By Divya Ghelani
This article was a last request from my former dissertation supervisor, who asked me to write something ‘short and snappy’ about my experience as an M.Phil student at HKU. He probably expected that, having completed a 50,000 word dissertation, I might find it easy. But I’ve been agonizing over this article just as I agonize and struggle over everything I write. I think it’s because it would be quite acceptable in a forum such as this for me to portray my experience as an M.Phil in a certain light: I could tell you that I thoroughly enjoyed my journey, that I have no regrets, that I didn’t persistently struggle through the writing of my thesis, that I wish I was still doing it. I could leave you, perhaps, with a list of handy bite-sized tips, some easy magazine-style ‘do’s’ and ‘don’ts.’ But it wouldn’t be true to my experience. So rather than pretend I’m some sort of expert or ‘star’ pupil, I think it’s best to take this last chance to speak to you and to be honest.
Being honest means telling you straight off the bat that, by and large, I fumbled inelegantly through two years of university life in Hong Kong. At HKU, I doubted myself, annoyed myself and others with missed deadlines, thought people were sometimes talking pretentious twaddle in seminars, felt awkward and self-conscious going for drinks with them afterwards, loved the library, loved all the books at my disposal, loved the true friends I made and the boyfriend I explored the city with, went off on research tangents, took surreptitious trips abroad, spent my office time ‘high’ on coffee, struggled and failed with my work, tried again, failed again, struggled,
failed better and, somehow, made it to the end.
I think universities are wonderful places but that they are not innocent. They can also be deeply unhealthy, particularly for graduate students who work in isolation on a single project for a number of years. I arrived at HKU from London as an overseas student so for me, learning how to research and write a graduate thesis was concomitant with learning a new city and a new culture. I remember feeling overwhelmed, anxious and sometimes teary in my first few months, as unsure about protocol and procedures as I was about navigating my way through Hong Kong. Prior to my move overseas, I had spent one unhappy year at a London-based brand consultancy and my time in the world of business had encouraged me, perhaps, to idealize life in the Academy. On arrival at HKU, I found that the Academy was as tainted as the world outside; it contained the same factions and coteries as Industry, gave birth to the same status anxiety, social climbing and networking, the same craving for success, saving face, jargon, accolades and money. Rather than feeling confused and disillusioned, I should have realized that I could make an active choice to reject that aspect of university life, that I could find grace, hope, truth and refuge in my work.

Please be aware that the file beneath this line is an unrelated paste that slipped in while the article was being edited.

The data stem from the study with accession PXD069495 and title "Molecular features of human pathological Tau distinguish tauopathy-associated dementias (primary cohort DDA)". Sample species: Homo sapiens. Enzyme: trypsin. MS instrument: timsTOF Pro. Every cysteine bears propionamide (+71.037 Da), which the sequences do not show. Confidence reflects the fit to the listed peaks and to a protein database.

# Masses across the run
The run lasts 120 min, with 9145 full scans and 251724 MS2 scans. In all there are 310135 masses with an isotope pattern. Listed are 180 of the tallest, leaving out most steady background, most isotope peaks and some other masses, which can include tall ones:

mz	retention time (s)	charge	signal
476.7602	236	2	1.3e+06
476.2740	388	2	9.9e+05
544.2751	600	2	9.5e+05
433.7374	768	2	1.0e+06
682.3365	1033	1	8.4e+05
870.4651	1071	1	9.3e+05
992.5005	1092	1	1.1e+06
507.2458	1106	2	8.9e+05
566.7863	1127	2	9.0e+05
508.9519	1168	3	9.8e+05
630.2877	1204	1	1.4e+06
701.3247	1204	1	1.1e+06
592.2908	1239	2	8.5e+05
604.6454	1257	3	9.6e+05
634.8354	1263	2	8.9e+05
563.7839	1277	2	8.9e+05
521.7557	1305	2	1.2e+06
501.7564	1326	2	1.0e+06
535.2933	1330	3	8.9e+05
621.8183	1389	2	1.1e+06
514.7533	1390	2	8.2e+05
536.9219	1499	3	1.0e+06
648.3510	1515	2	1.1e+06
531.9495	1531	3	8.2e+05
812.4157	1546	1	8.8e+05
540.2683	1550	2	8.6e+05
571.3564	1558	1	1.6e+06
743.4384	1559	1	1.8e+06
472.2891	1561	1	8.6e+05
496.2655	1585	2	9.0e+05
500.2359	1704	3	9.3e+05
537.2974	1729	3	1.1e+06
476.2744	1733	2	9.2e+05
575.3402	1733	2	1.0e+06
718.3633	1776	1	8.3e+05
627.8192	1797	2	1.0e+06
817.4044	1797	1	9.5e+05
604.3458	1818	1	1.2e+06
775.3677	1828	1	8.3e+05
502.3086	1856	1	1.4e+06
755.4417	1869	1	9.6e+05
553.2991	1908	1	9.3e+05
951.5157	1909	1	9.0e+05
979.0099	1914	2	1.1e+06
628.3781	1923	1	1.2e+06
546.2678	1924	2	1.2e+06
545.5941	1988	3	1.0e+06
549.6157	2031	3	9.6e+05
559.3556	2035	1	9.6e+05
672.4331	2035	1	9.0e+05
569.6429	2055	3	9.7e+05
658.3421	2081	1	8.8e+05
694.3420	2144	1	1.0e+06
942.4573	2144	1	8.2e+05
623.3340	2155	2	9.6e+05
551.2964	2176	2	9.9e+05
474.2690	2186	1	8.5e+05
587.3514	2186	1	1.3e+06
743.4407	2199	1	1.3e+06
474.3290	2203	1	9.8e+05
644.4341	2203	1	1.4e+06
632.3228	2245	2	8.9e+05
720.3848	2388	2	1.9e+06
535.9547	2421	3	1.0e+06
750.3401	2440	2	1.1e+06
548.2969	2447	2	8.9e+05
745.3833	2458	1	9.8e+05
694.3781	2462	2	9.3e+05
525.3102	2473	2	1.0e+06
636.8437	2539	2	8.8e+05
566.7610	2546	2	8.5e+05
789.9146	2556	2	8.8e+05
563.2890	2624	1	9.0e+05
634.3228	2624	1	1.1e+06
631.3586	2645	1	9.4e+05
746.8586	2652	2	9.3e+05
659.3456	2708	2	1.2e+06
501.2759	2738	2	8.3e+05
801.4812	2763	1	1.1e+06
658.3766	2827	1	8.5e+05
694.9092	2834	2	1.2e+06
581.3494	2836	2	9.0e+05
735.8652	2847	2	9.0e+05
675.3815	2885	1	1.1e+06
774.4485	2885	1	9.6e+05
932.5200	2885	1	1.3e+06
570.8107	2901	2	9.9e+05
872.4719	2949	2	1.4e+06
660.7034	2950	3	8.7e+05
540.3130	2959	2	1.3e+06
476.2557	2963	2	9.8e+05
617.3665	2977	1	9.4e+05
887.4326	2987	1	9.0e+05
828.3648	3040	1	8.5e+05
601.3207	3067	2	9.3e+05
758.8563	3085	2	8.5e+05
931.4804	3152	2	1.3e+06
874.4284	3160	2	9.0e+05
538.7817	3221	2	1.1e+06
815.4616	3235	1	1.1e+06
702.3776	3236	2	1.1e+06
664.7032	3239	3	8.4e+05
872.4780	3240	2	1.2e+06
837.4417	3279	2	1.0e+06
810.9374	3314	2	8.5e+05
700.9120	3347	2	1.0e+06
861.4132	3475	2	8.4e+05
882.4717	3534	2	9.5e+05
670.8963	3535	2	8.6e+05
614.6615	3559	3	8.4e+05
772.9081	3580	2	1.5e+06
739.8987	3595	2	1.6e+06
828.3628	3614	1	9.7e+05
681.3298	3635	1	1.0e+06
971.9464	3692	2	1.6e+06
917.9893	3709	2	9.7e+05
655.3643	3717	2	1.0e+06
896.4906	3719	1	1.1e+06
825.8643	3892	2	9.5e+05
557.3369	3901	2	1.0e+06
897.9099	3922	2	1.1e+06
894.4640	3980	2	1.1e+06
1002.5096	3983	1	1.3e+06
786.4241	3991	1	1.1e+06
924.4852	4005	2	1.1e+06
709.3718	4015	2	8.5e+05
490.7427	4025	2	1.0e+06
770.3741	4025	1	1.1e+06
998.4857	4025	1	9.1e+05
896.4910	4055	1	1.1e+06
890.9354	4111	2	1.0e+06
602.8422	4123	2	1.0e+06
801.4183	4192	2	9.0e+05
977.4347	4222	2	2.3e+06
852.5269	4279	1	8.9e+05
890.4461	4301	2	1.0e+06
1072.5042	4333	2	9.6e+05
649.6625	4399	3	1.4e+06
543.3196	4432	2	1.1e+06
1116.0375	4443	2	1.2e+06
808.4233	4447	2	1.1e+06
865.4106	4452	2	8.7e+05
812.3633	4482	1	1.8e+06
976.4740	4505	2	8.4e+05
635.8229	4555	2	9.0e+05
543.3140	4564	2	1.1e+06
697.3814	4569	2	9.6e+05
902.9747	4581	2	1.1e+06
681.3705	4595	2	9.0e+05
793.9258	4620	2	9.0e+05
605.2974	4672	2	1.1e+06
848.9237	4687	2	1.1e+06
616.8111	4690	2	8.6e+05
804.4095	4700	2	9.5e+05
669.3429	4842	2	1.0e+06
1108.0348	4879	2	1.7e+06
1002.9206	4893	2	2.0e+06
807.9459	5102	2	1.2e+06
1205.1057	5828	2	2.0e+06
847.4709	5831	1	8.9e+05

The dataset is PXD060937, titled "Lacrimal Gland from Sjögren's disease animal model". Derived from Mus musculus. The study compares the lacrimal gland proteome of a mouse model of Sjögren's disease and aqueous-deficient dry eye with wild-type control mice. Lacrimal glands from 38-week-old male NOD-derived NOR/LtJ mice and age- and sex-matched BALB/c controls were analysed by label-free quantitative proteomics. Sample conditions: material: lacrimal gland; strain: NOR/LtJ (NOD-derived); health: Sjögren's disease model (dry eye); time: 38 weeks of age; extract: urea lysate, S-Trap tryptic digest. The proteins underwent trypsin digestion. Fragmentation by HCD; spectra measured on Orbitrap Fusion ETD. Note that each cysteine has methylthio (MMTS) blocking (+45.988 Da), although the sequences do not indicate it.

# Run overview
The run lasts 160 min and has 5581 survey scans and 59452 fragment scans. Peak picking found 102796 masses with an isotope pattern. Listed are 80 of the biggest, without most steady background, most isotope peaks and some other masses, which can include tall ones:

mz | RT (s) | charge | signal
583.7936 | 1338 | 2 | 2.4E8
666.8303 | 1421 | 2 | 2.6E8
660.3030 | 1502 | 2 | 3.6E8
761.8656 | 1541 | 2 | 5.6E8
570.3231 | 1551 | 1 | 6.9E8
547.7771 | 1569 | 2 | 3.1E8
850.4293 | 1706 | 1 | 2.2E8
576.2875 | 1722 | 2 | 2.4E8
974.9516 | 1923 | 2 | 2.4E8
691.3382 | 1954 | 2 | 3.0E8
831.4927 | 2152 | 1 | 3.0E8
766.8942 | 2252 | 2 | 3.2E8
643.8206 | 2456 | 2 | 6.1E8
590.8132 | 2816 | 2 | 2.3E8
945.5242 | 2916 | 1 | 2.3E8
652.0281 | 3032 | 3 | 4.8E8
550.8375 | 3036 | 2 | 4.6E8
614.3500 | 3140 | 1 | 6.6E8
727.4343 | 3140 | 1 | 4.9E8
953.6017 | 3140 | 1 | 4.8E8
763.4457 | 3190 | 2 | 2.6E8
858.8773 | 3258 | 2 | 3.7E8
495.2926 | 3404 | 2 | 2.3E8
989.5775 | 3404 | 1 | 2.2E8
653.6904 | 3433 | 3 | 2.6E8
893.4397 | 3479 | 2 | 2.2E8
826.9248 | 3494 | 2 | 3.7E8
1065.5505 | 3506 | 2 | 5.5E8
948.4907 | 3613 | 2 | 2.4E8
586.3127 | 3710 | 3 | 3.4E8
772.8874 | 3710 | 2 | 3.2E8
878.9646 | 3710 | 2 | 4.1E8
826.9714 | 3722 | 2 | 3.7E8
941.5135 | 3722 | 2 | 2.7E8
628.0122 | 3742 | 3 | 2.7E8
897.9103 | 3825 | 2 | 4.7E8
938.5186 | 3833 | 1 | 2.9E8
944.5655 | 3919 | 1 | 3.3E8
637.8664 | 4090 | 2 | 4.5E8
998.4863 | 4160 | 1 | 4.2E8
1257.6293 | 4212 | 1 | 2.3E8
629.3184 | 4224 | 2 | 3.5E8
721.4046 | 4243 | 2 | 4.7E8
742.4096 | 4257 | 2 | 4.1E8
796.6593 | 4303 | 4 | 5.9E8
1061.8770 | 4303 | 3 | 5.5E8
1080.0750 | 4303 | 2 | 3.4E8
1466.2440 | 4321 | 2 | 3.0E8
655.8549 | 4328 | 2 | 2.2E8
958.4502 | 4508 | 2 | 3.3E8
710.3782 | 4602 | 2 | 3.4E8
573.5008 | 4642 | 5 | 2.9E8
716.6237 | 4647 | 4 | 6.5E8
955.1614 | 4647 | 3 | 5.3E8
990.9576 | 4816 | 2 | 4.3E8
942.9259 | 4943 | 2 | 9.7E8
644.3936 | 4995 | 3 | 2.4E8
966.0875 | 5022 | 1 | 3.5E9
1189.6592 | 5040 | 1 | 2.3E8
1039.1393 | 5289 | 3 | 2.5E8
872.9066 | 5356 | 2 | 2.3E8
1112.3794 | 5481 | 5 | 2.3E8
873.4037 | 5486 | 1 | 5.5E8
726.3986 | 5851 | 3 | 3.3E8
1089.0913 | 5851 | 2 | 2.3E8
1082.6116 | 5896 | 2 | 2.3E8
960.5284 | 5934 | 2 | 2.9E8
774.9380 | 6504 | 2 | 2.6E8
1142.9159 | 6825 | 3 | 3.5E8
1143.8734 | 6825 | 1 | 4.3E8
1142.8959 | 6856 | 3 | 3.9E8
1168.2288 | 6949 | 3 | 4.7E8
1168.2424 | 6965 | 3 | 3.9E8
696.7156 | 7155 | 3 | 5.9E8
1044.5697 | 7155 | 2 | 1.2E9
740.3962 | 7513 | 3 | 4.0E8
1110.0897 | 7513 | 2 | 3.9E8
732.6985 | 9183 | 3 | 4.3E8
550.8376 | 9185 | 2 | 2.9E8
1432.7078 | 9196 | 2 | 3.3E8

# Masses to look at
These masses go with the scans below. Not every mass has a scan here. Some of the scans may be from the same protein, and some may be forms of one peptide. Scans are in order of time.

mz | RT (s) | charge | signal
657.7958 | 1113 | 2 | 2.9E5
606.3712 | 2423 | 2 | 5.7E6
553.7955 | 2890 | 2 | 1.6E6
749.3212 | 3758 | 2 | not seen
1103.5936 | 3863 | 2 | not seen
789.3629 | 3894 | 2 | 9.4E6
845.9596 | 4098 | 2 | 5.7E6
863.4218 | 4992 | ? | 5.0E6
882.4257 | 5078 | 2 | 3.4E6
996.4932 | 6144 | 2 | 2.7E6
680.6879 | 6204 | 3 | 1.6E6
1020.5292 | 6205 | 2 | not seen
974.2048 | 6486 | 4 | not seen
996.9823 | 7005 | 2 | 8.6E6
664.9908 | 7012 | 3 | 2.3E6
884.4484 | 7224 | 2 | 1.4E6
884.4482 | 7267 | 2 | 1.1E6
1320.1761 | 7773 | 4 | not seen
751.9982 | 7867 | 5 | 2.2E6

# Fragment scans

I arrived at HKU with a First Class BA in English Studies and an MA in Creative Writing from the University of East Anglia. Despite my qualifications, I felt intimidated by the standard of research my supervisor seemed to want me to produce. Each student has a very particular relationship with their supervisor and the tone and tempo of their university experience can be coloured by the dynamics of it. My own supervisor initially felt to me to be too rigid, formal and firm. Seated across a giant desk in his big office, he rarely congratulated me on my efforts and typed comments and corrections all over my essays, a pattern I grew familiar and even comfortable with throughout my two years. Rather than hearing that much sought-after ‘Well done!’ I heard ‘It’s shaping up,’ ‘You’re getting there’ and ‘You need to work faster.’ Though the denial of praise stung, it taught me that in the end, success was about learning to go from failure to failure without losing enthusiasm. It encouraged me to work alone with good grace and not for praise, it taught me that it was always only about the truth and the integrity of the work and that the work should add to knowledge.